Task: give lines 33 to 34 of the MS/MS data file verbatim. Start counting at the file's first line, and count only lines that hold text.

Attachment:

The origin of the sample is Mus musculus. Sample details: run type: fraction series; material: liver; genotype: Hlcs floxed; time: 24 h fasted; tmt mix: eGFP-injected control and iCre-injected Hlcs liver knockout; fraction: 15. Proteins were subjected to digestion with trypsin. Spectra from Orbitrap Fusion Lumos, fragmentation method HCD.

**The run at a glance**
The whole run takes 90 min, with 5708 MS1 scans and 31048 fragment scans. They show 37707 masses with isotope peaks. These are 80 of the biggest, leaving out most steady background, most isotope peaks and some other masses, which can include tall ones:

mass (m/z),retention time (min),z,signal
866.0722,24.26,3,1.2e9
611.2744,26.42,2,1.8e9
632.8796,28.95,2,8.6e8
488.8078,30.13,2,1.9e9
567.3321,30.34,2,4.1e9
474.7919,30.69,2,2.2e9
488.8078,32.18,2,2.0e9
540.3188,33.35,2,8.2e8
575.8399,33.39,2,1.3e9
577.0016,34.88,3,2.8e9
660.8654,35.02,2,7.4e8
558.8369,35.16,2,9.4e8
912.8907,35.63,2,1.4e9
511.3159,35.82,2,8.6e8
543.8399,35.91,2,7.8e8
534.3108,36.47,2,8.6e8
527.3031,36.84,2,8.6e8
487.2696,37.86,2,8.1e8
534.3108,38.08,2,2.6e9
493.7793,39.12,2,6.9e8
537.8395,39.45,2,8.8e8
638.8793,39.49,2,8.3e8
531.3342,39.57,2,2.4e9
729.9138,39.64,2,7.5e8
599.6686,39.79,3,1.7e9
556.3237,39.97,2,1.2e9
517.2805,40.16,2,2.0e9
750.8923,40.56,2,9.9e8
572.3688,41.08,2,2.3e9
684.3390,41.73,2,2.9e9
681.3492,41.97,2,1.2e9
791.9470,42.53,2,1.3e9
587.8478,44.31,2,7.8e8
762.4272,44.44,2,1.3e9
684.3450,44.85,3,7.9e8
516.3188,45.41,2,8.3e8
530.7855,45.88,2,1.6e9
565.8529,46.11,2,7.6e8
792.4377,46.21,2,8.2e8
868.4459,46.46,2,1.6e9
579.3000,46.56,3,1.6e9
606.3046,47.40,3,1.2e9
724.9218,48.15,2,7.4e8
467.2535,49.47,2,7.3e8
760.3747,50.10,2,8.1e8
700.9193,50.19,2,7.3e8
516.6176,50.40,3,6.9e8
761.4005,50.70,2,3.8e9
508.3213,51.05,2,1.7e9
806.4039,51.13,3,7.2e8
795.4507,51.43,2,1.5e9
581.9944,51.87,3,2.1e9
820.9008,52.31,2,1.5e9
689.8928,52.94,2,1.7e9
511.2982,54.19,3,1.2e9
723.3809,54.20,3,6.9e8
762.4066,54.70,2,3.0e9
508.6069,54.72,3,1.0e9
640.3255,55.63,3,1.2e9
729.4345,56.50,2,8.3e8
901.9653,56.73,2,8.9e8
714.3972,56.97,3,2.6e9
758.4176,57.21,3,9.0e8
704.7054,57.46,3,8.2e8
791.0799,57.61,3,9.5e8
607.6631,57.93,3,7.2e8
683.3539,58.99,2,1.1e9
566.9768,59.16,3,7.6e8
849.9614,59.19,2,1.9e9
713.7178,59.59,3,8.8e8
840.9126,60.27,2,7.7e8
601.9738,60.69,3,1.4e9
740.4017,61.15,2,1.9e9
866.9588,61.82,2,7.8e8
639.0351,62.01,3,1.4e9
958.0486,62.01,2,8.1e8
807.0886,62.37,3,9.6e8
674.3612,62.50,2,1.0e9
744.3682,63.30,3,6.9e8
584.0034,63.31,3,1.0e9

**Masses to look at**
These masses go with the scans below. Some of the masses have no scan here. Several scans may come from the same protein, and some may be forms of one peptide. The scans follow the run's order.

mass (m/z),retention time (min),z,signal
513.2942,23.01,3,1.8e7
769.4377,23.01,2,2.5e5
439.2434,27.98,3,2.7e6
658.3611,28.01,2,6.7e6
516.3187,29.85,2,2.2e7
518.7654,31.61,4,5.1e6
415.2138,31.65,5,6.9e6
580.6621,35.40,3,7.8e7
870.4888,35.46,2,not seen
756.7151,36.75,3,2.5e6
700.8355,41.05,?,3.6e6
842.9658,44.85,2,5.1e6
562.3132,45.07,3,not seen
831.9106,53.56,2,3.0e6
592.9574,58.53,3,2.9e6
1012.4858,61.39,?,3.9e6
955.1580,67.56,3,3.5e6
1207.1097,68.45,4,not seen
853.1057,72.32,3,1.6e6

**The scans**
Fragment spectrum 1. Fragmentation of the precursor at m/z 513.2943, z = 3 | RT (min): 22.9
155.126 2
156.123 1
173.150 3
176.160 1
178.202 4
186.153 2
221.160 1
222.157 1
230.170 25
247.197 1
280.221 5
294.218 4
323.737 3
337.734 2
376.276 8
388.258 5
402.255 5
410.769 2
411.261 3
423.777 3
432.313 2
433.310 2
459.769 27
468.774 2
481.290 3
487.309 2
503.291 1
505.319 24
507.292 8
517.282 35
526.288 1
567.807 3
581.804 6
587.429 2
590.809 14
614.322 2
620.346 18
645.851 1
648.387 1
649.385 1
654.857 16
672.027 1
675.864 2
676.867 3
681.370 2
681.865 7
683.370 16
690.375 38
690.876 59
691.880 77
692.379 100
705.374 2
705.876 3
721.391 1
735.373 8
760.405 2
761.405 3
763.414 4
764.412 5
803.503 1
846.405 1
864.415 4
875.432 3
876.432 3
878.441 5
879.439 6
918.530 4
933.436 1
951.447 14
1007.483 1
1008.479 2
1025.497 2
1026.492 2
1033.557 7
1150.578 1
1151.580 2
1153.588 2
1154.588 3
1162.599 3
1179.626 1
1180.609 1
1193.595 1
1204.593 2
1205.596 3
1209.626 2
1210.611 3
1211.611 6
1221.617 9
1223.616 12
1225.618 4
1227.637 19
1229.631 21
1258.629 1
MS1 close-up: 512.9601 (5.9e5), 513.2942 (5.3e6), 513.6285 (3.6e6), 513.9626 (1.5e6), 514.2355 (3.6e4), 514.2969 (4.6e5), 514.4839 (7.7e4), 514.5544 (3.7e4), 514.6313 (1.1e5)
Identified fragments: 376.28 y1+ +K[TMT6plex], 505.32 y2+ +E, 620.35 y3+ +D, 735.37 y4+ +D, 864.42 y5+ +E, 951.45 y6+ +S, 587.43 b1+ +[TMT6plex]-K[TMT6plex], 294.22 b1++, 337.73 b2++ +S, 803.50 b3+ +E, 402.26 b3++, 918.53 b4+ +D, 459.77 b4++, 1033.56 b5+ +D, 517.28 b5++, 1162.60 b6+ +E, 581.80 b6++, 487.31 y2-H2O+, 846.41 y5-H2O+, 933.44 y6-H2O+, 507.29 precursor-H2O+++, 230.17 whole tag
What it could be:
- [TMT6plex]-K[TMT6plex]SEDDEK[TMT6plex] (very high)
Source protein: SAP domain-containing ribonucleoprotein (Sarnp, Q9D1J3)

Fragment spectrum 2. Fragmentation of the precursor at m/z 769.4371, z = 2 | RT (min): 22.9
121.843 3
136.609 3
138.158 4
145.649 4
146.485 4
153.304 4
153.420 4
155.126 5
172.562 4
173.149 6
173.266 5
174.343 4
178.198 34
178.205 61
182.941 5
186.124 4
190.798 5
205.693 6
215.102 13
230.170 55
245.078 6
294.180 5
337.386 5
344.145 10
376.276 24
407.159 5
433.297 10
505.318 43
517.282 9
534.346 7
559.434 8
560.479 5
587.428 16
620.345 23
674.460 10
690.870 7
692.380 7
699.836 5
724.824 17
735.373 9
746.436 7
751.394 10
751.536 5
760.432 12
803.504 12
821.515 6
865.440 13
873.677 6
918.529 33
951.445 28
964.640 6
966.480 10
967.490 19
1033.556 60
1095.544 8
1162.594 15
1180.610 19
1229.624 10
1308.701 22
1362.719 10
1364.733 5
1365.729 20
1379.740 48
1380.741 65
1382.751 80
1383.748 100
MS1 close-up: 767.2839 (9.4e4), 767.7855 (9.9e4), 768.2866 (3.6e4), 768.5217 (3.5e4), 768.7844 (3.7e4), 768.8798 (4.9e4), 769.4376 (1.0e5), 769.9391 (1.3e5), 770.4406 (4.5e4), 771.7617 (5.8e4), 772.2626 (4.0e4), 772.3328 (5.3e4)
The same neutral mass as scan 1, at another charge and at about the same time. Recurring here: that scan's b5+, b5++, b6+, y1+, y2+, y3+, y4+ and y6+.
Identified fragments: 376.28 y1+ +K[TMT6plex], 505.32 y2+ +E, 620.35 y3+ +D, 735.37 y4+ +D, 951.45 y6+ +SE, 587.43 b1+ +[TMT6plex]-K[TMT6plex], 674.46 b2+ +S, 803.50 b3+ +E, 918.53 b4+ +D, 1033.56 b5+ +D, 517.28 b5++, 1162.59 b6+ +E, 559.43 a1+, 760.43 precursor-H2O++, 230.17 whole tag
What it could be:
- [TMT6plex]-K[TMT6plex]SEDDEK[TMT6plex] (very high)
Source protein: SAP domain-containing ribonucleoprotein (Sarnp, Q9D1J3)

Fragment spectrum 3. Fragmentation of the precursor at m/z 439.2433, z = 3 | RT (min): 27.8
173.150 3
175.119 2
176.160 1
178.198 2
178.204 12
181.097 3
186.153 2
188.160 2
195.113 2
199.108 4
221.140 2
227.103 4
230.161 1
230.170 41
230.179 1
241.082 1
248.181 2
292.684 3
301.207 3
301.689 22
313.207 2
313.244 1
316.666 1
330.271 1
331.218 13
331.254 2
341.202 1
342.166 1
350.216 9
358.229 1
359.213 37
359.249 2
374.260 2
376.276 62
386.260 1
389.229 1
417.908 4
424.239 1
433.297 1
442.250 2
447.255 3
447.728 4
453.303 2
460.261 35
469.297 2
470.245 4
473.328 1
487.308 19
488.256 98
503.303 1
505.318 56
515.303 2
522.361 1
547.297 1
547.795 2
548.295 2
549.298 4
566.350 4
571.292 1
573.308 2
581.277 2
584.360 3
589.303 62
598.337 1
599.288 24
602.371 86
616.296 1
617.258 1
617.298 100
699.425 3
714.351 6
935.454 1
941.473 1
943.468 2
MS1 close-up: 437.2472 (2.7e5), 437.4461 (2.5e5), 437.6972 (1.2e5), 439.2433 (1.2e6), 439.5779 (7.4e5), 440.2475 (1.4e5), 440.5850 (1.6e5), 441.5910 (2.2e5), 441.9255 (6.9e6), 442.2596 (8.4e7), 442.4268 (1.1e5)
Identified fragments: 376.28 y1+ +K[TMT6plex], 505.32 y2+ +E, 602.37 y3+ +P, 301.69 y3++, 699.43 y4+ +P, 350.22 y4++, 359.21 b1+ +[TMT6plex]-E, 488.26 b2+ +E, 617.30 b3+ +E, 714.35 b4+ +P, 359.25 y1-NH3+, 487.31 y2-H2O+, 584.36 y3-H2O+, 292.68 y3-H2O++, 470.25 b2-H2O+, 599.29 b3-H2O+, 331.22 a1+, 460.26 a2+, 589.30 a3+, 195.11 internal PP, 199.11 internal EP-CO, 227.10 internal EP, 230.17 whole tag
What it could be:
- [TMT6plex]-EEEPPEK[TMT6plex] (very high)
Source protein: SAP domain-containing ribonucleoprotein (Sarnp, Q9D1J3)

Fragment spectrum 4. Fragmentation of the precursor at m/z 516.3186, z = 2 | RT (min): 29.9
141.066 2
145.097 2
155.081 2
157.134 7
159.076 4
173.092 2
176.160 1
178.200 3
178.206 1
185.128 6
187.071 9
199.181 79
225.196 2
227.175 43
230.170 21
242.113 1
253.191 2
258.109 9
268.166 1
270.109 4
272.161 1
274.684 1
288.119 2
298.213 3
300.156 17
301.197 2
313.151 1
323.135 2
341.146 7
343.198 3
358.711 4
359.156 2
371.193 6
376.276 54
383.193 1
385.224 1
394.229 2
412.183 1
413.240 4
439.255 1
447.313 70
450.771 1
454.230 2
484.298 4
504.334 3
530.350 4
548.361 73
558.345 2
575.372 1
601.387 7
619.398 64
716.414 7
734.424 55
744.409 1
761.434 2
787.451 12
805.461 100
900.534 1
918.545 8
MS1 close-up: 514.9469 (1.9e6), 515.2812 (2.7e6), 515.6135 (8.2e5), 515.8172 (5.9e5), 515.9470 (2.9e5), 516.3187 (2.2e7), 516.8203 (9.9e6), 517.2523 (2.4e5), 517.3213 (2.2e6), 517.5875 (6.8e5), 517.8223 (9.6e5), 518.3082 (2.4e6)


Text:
572.3688,41.08,2,2.3e9
684.3390,41.73,2,2.9e9